Simply put, his argument is that since ‘something’ cannot come from ‘nothing’ then ‘something’ must have always existed in order to produce the sensible world. This world we perceive, then, is of one substance – that same substance from which it came – and we who inhabit it share in this same unity of substance. Therefore, if it should appear that a person is born from `nowhere’ or that one dies and goes somewhere else, both of these perceptions must be wrong since that which is now can never have been ‘not’ nor can it ever ‘not be’. In this, Parmenides may be developing ideas from the earlier philosopher Pythagoras (c. 571–c.497 BCE) who claimed the soul is immortal and returns to the sensible world repeatedly through reincarnation. If so, however, Parmenides very radically departed from Pythagorean thought which allows that there is plurality present in our reality. To Parmenides, and his disciples of the Eleatic School, such a claim would be evidence of belief in the senses which, they insisted, could never be trusted to reveal the truth. The Eleatic principle that all is one, and unchanging, exerted considerable influence on later philosophers and schools of thought. Besides Plato (who, in addition to the dialogue, Parmenides also addressed Eleatic concepts in his dialogues of the Sophist and the Statesman) the famous Sophist Gorgias employed Eleatic reasoning and principles in his work as Aristotle would also do later, principally in his Metaphysics. (14)

Pluralists and Atomists

Empedocles , from the ancient Greek city of Akragas, (Agrigentum in Latin), modern Agrigento, in Sicily, appears to have been partly in agreement with the Eleatic School, partly in opposition to it. On the one hand, he maintained the unchangeable nature of substance; on the other, he supposes a plurality of such substances — i.e. four classical elements, earth, water, air, and fire. Of these the world is built up, by the agency of two ideal motive forces — love as the cause of union, strife as the cause of separation.

The first explicitly materialistic system was formed by Leucippus (5 th century BCE) and his pupil Democritus of Abdera (460–370 BCE) from Thrace. This was the doctrine of atoms — small primary bodies infinite in number, indivisible and imperishable, qualitatively similar, but distinguished by their shapes. Moving eternally through the infinite void, they collide and unite, thus generating objects which differ in accordance with the varieties, in number, size, shape, and arrangement, of the atoms which compose them. (15)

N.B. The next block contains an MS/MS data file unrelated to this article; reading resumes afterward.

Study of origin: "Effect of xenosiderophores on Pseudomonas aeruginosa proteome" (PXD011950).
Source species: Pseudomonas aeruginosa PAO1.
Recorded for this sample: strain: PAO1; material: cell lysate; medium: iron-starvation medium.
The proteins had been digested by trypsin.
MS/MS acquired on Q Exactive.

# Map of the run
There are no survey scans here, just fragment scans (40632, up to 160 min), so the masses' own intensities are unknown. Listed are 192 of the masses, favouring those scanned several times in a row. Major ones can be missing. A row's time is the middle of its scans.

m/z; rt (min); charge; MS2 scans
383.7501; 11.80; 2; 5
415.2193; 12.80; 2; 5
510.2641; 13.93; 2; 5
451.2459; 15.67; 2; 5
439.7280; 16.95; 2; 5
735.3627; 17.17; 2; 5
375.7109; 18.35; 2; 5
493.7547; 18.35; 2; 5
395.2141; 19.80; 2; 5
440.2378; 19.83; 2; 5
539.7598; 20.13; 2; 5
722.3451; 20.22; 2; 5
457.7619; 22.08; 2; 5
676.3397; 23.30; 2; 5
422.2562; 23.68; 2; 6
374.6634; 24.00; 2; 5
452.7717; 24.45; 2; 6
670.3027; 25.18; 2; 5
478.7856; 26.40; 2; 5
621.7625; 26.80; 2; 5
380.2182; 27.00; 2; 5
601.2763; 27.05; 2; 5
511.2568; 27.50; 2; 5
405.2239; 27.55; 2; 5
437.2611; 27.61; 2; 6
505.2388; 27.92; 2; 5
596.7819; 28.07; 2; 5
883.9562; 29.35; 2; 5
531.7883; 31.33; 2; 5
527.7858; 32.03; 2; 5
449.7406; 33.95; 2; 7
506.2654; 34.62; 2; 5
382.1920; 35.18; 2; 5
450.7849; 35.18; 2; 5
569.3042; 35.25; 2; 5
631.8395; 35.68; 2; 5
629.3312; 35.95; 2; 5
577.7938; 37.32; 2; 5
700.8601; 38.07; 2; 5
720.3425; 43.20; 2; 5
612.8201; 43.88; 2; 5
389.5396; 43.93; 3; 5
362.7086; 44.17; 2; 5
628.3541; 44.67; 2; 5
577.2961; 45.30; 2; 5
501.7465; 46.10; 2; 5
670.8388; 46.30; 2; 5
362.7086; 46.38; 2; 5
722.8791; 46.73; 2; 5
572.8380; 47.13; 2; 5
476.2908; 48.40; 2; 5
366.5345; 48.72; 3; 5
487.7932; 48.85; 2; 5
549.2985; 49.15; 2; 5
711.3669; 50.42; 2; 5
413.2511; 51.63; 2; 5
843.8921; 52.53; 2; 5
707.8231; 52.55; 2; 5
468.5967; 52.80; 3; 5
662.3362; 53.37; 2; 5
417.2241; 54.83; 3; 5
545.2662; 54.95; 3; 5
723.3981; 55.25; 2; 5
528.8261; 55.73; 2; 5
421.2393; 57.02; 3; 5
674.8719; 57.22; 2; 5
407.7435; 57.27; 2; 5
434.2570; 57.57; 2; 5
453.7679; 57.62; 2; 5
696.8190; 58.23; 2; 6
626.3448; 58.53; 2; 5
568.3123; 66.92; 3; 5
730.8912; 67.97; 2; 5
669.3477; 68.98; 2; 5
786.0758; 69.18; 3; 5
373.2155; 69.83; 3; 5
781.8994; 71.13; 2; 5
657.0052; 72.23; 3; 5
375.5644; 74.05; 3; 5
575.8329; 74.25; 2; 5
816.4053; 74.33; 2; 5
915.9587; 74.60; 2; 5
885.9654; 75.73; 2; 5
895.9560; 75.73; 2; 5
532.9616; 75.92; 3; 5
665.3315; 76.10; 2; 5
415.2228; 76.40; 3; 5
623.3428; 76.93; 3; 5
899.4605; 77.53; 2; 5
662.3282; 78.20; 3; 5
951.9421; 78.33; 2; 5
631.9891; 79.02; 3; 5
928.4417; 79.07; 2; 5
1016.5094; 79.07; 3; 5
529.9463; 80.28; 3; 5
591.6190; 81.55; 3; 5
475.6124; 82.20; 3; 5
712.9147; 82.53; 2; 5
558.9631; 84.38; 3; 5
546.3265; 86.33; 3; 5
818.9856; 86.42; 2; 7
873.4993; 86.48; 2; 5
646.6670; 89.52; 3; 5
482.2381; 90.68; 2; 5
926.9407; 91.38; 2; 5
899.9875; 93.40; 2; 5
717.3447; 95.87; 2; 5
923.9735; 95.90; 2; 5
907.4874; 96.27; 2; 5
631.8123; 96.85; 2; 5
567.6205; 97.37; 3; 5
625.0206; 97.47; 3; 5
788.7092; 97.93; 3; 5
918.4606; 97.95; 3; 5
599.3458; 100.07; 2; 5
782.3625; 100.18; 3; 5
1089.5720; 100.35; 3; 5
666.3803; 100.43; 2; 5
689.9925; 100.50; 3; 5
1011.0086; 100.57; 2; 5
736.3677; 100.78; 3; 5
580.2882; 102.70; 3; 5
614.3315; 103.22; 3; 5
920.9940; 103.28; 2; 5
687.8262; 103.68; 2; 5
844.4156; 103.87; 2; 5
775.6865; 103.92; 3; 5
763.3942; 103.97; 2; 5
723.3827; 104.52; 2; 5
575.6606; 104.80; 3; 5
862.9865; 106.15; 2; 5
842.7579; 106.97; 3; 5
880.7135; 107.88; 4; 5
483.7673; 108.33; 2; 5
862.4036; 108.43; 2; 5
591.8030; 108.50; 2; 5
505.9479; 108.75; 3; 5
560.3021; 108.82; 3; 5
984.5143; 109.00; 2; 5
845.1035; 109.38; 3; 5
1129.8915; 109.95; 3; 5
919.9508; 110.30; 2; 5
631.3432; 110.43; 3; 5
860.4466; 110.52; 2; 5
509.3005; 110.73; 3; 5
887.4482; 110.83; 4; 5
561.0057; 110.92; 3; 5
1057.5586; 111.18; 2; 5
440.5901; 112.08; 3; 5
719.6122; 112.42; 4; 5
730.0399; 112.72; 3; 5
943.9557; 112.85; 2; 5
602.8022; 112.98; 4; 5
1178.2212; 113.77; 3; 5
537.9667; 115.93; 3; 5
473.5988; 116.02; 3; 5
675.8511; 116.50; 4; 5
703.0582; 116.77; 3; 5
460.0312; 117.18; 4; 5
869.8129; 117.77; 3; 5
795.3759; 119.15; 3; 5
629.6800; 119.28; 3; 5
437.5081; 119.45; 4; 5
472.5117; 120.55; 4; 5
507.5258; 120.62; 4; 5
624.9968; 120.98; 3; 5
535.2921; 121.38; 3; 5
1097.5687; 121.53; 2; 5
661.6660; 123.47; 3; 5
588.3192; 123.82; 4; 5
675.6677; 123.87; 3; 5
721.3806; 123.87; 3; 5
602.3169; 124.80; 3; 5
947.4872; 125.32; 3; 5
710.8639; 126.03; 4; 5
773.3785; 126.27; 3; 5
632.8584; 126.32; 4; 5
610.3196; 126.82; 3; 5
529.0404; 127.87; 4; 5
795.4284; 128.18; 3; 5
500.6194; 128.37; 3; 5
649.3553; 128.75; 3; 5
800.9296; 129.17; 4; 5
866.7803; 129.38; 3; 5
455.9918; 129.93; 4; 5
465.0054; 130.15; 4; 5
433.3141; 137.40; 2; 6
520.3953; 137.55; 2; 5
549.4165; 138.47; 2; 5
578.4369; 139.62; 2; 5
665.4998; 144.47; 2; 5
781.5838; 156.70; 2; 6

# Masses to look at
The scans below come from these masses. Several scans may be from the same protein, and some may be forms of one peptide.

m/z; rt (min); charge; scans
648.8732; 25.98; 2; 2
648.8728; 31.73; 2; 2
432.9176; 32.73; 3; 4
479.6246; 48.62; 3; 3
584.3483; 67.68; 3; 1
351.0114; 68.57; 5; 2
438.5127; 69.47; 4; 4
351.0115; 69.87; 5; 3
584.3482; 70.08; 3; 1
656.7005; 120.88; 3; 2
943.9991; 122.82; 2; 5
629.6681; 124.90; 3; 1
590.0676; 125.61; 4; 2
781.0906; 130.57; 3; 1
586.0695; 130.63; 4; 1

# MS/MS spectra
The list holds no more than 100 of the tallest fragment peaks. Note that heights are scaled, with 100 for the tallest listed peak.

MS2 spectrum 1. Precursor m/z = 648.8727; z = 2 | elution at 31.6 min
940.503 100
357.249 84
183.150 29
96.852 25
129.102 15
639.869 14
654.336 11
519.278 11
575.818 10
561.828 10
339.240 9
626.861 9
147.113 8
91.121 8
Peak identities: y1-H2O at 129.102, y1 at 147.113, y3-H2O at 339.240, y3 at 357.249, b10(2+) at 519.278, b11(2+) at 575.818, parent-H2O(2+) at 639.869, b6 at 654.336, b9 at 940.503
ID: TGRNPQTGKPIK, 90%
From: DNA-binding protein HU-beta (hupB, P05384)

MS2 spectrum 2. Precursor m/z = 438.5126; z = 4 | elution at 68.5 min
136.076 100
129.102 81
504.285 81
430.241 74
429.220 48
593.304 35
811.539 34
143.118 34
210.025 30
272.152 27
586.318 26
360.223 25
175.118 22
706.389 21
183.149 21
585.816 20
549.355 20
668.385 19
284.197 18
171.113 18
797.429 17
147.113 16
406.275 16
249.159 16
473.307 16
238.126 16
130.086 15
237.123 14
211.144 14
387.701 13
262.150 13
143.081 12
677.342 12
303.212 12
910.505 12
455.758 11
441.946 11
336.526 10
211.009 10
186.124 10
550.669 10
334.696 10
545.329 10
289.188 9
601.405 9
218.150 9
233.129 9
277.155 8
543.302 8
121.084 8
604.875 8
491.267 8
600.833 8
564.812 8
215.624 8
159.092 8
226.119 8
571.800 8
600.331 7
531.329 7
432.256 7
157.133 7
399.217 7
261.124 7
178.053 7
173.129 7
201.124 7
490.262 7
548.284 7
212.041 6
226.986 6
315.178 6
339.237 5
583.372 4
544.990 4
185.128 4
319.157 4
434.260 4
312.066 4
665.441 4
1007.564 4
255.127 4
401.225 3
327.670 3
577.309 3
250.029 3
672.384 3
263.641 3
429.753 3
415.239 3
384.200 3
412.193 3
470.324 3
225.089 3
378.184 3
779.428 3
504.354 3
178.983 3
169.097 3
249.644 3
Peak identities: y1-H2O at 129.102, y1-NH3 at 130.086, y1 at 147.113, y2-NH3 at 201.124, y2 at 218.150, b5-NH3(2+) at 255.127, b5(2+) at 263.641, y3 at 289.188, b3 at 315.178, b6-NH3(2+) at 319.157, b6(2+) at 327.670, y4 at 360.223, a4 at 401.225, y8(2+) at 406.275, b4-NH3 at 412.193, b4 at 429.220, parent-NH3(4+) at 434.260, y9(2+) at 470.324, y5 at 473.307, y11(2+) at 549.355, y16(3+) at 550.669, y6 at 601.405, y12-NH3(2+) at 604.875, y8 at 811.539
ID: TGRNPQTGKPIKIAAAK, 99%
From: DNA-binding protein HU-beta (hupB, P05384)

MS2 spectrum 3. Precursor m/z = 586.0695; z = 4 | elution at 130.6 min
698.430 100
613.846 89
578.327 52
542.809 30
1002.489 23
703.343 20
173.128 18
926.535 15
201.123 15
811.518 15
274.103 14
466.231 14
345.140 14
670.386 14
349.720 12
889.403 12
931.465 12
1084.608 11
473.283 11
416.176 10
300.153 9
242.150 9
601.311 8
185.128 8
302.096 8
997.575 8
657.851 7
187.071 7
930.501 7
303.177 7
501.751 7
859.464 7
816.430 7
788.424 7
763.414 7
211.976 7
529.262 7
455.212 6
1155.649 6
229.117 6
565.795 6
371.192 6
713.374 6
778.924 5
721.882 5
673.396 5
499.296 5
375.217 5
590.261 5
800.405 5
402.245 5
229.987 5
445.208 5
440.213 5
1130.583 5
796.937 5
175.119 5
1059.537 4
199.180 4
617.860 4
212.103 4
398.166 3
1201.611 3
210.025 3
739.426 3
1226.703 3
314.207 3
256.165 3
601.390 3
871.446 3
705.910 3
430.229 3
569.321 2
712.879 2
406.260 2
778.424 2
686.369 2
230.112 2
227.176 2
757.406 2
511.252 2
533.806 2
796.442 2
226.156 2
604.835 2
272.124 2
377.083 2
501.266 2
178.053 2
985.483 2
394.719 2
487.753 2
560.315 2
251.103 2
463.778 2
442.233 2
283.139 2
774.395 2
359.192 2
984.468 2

Another View: Creation in the Philosophy of Ancient India: Rig Veda

The philosophical question of cosmogenesis has been approached in many different ways in Greece as we have seen in the beginning of this Module; here is an example of the question’s response from another perspective. (1)

“Then was neither nonexistent nor existent: there was no realm of air, no sky beyond it. What covered in, and where? And what gave shelter? Was water there, unfathomed depth of water?

The ONE breathed without air by self-impulse; through the heat of tapas (desire) was manifest (1) Who verily knows and who can here declare it, whence it was born and whence comes this creation? The Gods are later than this world’s production. Who knows then whence it first came into being? He, the first origin of this creation, whether he formed it all or did not form it, Whose eye controls this world in highest heaven, he verily knows it, or perhaps he knows not.”

(Rig-Veda 10.129.1-7)

There is another account on how the universe started, which has no equivalent in any other tradition. The universe is actually the dream of a god who after 100 Brahma years, dissolves himself into a dreamless sleep, and the universe dissolves with him. After another 100 Brahma years, he recomposes himself and begins to dream again the great cosmic dream. Meanwhile, there are infinite other universes elsewhere, each of them being dreamt by its own god. (16)

What might each of these interpretations conclude should their arguments continue to develop? (The question is rhetorical. You need not consider it an assignment, but rather keep it in mind as we move to the next Module.) (1)